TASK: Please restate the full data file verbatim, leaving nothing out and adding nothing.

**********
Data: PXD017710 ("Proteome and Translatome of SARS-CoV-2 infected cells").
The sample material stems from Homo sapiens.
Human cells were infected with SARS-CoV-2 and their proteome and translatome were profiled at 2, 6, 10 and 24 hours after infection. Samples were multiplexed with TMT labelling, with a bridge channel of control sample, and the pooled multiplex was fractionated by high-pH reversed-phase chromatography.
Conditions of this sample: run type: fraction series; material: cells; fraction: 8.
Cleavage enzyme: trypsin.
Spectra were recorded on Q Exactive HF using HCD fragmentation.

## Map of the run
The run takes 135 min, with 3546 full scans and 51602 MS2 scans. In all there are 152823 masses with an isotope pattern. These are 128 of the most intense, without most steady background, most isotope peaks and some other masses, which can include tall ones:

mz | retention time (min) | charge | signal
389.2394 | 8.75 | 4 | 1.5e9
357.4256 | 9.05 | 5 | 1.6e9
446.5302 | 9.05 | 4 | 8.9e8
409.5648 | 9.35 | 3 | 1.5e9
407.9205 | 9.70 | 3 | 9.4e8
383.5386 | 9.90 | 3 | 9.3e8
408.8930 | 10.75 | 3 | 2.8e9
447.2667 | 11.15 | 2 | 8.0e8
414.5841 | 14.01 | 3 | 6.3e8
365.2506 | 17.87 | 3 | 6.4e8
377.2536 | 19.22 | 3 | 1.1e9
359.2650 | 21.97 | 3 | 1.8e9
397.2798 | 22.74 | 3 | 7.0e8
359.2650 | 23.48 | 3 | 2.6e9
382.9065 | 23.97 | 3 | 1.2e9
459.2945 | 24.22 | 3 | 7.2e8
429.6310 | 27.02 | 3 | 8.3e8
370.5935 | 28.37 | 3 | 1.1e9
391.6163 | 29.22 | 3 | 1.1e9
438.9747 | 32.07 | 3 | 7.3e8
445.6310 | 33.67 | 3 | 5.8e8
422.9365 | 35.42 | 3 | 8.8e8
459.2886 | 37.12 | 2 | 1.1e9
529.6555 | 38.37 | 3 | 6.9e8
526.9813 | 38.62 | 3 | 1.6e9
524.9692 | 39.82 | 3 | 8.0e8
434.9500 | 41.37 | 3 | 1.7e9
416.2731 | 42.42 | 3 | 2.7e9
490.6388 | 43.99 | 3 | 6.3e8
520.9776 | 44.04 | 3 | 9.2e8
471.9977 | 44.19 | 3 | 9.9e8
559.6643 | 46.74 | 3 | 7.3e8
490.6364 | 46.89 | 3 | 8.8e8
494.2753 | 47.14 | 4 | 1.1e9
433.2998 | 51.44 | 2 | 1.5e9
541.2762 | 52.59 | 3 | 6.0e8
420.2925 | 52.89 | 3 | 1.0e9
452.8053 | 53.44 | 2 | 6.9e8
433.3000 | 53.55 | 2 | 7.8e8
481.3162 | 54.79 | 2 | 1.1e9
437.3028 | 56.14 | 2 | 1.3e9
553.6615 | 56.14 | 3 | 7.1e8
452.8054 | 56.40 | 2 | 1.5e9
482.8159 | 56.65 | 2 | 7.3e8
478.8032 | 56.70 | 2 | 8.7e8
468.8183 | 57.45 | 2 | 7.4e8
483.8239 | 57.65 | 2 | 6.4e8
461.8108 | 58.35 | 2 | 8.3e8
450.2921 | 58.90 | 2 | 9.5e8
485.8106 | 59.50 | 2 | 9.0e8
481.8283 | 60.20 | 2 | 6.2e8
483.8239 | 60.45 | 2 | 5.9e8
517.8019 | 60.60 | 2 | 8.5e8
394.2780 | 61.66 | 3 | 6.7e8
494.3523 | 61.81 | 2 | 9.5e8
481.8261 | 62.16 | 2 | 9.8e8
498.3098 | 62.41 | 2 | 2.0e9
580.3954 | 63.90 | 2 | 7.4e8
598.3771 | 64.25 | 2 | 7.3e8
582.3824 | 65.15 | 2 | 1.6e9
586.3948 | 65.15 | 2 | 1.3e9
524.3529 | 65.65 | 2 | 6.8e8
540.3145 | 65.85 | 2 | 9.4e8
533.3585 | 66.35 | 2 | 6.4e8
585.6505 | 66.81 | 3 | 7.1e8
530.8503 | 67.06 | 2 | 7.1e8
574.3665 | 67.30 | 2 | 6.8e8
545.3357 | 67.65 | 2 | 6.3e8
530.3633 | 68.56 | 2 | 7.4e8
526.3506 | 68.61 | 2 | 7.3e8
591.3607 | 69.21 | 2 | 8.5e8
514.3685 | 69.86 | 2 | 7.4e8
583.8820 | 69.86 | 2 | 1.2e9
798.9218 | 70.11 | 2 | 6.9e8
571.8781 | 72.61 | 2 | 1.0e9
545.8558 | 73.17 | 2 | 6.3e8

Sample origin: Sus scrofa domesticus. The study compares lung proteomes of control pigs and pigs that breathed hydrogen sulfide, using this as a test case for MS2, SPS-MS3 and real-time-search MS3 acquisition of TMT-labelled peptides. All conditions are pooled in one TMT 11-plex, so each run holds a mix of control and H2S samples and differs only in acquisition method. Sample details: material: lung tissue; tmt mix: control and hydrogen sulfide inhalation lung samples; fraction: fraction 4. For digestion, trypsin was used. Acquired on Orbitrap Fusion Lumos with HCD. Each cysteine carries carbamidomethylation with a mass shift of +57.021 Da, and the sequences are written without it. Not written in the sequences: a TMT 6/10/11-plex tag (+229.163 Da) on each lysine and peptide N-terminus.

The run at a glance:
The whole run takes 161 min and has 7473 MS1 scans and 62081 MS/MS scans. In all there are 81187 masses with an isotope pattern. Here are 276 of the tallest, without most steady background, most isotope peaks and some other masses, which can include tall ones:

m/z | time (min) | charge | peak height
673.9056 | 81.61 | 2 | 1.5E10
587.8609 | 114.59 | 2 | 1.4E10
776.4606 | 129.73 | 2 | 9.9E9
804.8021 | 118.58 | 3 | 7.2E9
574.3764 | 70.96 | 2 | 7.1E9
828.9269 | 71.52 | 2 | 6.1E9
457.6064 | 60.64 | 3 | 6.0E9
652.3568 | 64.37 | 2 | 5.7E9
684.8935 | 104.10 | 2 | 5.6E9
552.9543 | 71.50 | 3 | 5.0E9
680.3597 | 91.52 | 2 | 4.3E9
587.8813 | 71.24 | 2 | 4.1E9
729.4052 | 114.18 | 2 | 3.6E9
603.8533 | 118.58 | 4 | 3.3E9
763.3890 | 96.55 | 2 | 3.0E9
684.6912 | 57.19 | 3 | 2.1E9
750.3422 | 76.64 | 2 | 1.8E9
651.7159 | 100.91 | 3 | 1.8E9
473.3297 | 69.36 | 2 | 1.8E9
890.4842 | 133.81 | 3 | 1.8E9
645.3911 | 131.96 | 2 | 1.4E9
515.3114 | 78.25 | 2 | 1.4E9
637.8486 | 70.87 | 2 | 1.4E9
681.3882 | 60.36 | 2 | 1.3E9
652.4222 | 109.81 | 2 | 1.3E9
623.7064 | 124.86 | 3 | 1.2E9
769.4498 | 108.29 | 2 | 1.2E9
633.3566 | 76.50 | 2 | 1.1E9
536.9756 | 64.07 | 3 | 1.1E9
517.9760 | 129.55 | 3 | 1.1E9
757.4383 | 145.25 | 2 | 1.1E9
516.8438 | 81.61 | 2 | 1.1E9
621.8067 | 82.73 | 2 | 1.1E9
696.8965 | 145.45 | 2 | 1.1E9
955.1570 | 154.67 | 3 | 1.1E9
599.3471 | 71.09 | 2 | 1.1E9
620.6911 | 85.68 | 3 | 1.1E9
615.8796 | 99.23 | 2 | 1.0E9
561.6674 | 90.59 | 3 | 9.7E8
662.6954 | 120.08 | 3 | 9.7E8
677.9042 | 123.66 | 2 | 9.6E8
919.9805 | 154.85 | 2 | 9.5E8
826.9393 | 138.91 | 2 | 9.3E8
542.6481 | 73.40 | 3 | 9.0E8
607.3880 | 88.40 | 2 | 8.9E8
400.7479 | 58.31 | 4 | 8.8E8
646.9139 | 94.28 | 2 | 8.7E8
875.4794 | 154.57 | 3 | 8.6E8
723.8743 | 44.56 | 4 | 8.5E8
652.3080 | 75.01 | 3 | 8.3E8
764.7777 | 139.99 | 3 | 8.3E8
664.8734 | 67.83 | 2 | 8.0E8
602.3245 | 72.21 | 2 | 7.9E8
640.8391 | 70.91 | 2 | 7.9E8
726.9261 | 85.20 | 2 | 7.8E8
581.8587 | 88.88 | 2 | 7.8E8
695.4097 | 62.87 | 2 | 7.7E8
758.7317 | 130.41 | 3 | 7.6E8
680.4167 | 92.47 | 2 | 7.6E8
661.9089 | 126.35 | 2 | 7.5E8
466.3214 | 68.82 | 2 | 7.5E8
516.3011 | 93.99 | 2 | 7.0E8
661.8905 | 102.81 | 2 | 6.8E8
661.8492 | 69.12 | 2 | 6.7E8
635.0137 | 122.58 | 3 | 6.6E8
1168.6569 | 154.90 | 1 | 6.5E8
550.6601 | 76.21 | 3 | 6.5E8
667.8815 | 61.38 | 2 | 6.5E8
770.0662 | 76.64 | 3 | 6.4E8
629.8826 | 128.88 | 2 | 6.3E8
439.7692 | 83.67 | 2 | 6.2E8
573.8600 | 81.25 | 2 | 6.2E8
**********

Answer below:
Data: PXD017710 ("Proteome and Translatome of SARS-CoV-2 infected cells").
The sample material stems from Homo sapiens.
Human cells were infected with SARS-CoV-2 and their proteome and translatome were profiled at 2, 6, 10 and 24 hours after infection. Samples were multiplexed with TMT labelling, with a bridge channel of control sample, and the pooled multiplex was fractionated by high-pH reversed-phase chromatography.
Conditions of this sample: run type: fraction series; material: cells; fraction: 8.
Cleavage enzyme: trypsin.
Spectra were recorded on Q Exactive HF using HCD fragmentation.

## Map of the run
The run takes 135 min, with 3546 full scans and 51602 MS2 scans. In all there are 152823 masses with an isotope pattern. These are 128 of the most intense, without most steady background, most isotope peaks and some other masses, which can include tall ones:

mz | retention time (min) | charge | signal
389.2394 | 8.75 | 4 | 1.5e9
357.4256 | 9.05 | 5 | 1.6e9
446.5302 | 9.05 | 4 | 8.9e8
409.5648 | 9.35 | 3 | 1.5e9
407.9205 | 9.70 | 3 | 9.4e8
383.5386 | 9.90 | 3 | 9.3e8
408.8930 | 10.75 | 3 | 2.8e9
447.2667 | 11.15 | 2 | 8.0e8
414.5841 | 14.01 | 3 | 6.3e8
365.2506 | 17.87 | 3 | 6.4e8
377.2536 | 19.22 | 3 | 1.1e9
359.2650 | 21.97 | 3 | 1.8e9
397.2798 | 22.74 | 3 | 7.0e8
359.2650 | 23.48 | 3 | 2.6e9
382.9065 | 23.97 | 3 | 1.2e9
459.2945 | 24.22 | 3 | 7.2e8
429.6310 | 27.02 | 3 | 8.3e8
370.5935 | 28.37 | 3 | 1.1e9
391.6163 | 29.22 | 3 | 1.1e9
438.9747 | 32.07 | 3 | 7.3e8
445.6310 | 33.67 | 3 | 5.8e8
422.9365 | 35.42 | 3 | 8.8e8
459.2886 | 37.12 | 2 | 1.1e9
529.6555 | 38.37 | 3 | 6.9e8
526.9813 | 38.62 | 3 | 1.6e9
524.9692 | 39.82 | 3 | 8.0e8
434.9500 | 41.37 | 3 | 1.7e9
416.2731 | 42.42 | 3 | 2.7e9
490.6388 | 43.99 | 3 | 6.3e8
520.9776 | 44.04 | 3 | 9.2e8
471.9977 | 44.19 | 3 | 9.9e8
559.6643 | 46.74 | 3 | 7.3e8
490.6364 | 46.89 | 3 | 8.8e8
494.2753 | 47.14 | 4 | 1.1e9
433.2998 | 51.44 | 2 | 1.5e9
541.2762 | 52.59 | 3 | 6.0e8
420.2925 | 52.89 | 3 | 1.0e9
452.8053 | 53.44 | 2 | 6.9e8
433.3000 | 53.55 | 2 | 7.8e8
481.3162 | 54.79 | 2 | 1.1e9
437.3028 | 56.14 | 2 | 1.3e9
553.6615 | 56.14 | 3 | 7.1e8
452.8054 | 56.40 | 2 | 1.5e9
482.8159 | 56.65 | 2 | 7.3e8
478.8032 | 56.70 | 2 | 8.7e8
468.8183 | 57.45 | 2 | 7.4e8
483.8239 | 57.65 | 2 | 6.4e8
461.8108 | 58.35 | 2 | 8.3e8
450.2921 | 58.90 | 2 | 9.5e8
485.8106 | 59.50 | 2 | 9.0e8
481.8283 | 60.20 | 2 | 6.2e8
483.8239 | 60.45 | 2 | 5.9e8
517.8019 | 60.60 | 2 | 8.5e8
394.2780 | 61.66 | 3 | 6.7e8
494.3523 | 61.81 | 2 | 9.5e8
481.8261 | 62.16 | 2 | 9.8e8
498.3098 | 62.41 | 2 | 2.0e9
580.3954 | 63.90 | 2 | 7.4e8
598.3771 | 64.25 | 2 | 7.3e8
582.3824 | 65.15 | 2 | 1.6e9
586.3948 | 65.15 | 2 | 1.3e9
524.3529 | 65.65 | 2 | 6.8e8
540.3145 | 65.85 | 2 | 9.4e8
533.3585 | 66.35 | 2 | 6.4e8
585.6505 | 66.81 | 3 | 7.1e8
530.8503 | 67.06 | 2 | 7.1e8
574.3665 | 67.30 | 2 | 6.8e8
545.3357 | 67.65 | 2 | 6.3e8
530.3633 | 68.56 | 2 | 7.4e8
526.3506 | 68.61 | 2 | 7.3e8
591.3607 | 69.21 | 2 | 8.5e8
514.3685 | 69.86 | 2 | 7.4e8
583.8820 | 69.86 | 2 | 1.2e9
798.9218 | 70.11 | 2 | 6.9e8
571.8781 | 72.61 | 2 | 1.0e9
545.8558 | 73.17 | 2 | 6.3e8

Sample origin: Sus scrofa domesticus. The study compares lung proteomes of control pigs and pigs that breathed hydrogen sulfide, using this as a test case for MS2, SPS-MS3 and real-time-search MS3 acquisition of TMT-labelled peptides. All conditions are pooled in one TMT 11-plex, so each run holds a mix of control and H2S samples and differs only in acquisition method. Sample details: material: lung tissue; tmt mix: control and hydrogen sulfide inhalation lung samples; fraction: fraction 4. For digestion, trypsin was used. Acquired on Orbitrap Fusion Lumos with HCD. Each cysteine carries carbamidomethylation with a mass shift of +57.021 Da, and the sequences are written without it. Not written in the sequences: a TMT 6/10/11-plex tag (+229.163 Da) on each lysine and peptide N-terminus.

The run at a glance:
The whole run takes 161 min and has 7473 MS1 scans and 62081 MS/MS scans. In all there are 81187 masses with an isotope pattern. Here are 276 of the tallest, without most steady background, most isotope peaks and some other masses, which can include tall ones:

m/z | time (min) | charge | peak height
673.9056 | 81.61 | 2 | 1.5E10
587.8609 | 114.59 | 2 | 1.4E10
776.4606 | 129.73 | 2 | 9.9E9
804.8021 | 118.58 | 3 | 7.2E9
574.3764 | 70.96 | 2 | 7.1E9
828.9269 | 71.52 | 2 | 6.1E9
457.6064 | 60.64 | 3 | 6.0E9
652.3568 | 64.37 | 2 | 5.7E9
684.8935 | 104.10 | 2 | 5.6E9
552.9543 | 71.50 | 3 | 5.0E9
680.3597 | 91.52 | 2 | 4.3E9
587.8813 | 71.24 | 2 | 4.1E9
729.4052 | 114.18 | 2 | 3.6E9
603.8533 | 118.58 | 4 | 3.3E9
763.3890 | 96.55 | 2 | 3.0E9
684.6912 | 57.19 | 3 | 2.1E9
750.3422 | 76.64 | 2 | 1.8E9
651.7159 | 100.91 | 3 | 1.8E9
473.3297 | 69.36 | 2 | 1.8E9
890.4842 | 133.81 | 3 | 1.8E9
645.3911 | 131.96 | 2 | 1.4E9
515.3114 | 78.25 | 2 | 1.4E9
637.8486 | 70.87 | 2 | 1.4E9
681.3882 | 60.36 | 2 | 1.3E9
652.4222 | 109.81 | 2 | 1.3E9
623.7064 | 124.86 | 3 | 1.2E9
769.4498 | 108.29 | 2 | 1.2E9
633.3566 | 76.50 | 2 | 1.1E9
536.9756 | 64.07 | 3 | 1.1E9
517.9760 | 129.55 | 3 | 1.1E9
757.4383 | 145.25 | 2 | 1.1E9
516.8438 | 81.61 | 2 | 1.1E9
621.8067 | 82.73 | 2 | 1.1E9
696.8965 | 145.45 | 2 | 1.1E9
955.1570 | 154.67 | 3 | 1.1E9
599.3471 | 71.09 | 2 | 1.1E9
620.6911 | 85.68 | 3 | 1.1E9
615.8796 | 99.23 | 2 | 1.0E9
561.6674 | 90.59 | 3 | 9.7E8
662.6954 | 120.08 | 3 | 9.7E8
677.9042 | 123.66 | 2 | 9.6E8
919.9805 | 154.85 | 2 | 9.5E8
826.9393 | 138.91 | 2 | 9.3E8
542.6481 | 73.40 | 3 | 9.0E8
607.3880 | 88.40 | 2 | 8.9E8
400.7479 | 58.31 | 4 | 8.8E8
646.9139 | 94.28 | 2 | 8.7E8
875.4794 | 154.57 | 3 | 8.6E8
723.8743 | 44.56 | 4 | 8.5E8
652.3080 | 75.01 | 3 | 8.3E8
764.7777 | 139.99 | 3 | 8.3E8
664.8734 | 67.83 | 2 | 8.0E8
602.3245 | 72.21 | 2 | 7.9E8
640.8391 | 70.91 | 2 | 7.9E8
726.9261 | 85.20 | 2 | 7.8E8
581.8587 | 88.88 | 2 | 7.8E8
695.4097 | 62.87 | 2 | 7.7E8
758.7317 | 130.41 | 3 | 7.6E8
680.4167 | 92.47 | 2 | 7.6E8
661.9089 | 126.35 | 2 | 7.5E8
466.3214 | 68.82 | 2 | 7.5E8
516.3011 | 93.99 | 2 | 7.0E8
661.8905 | 102.81 | 2 | 6.8E8
661.8492 | 69.12 | 2 | 6.7E8
635.0137 | 122.58 | 3 | 6.6E8
1168.6569 | 154.90 | 1 | 6.5E8
550.6601 | 76.21 | 3 | 6.5E8
667.8815 | 61.38 | 2 | 6.5E8
770.0662 | 76.64 | 3 | 6.4E8
629.8826 | 128.88 | 2 | 6.3E8
439.7692 | 83.67 | 2 | 6.2E8
573.8600 | 81.25 | 2 | 6.2E8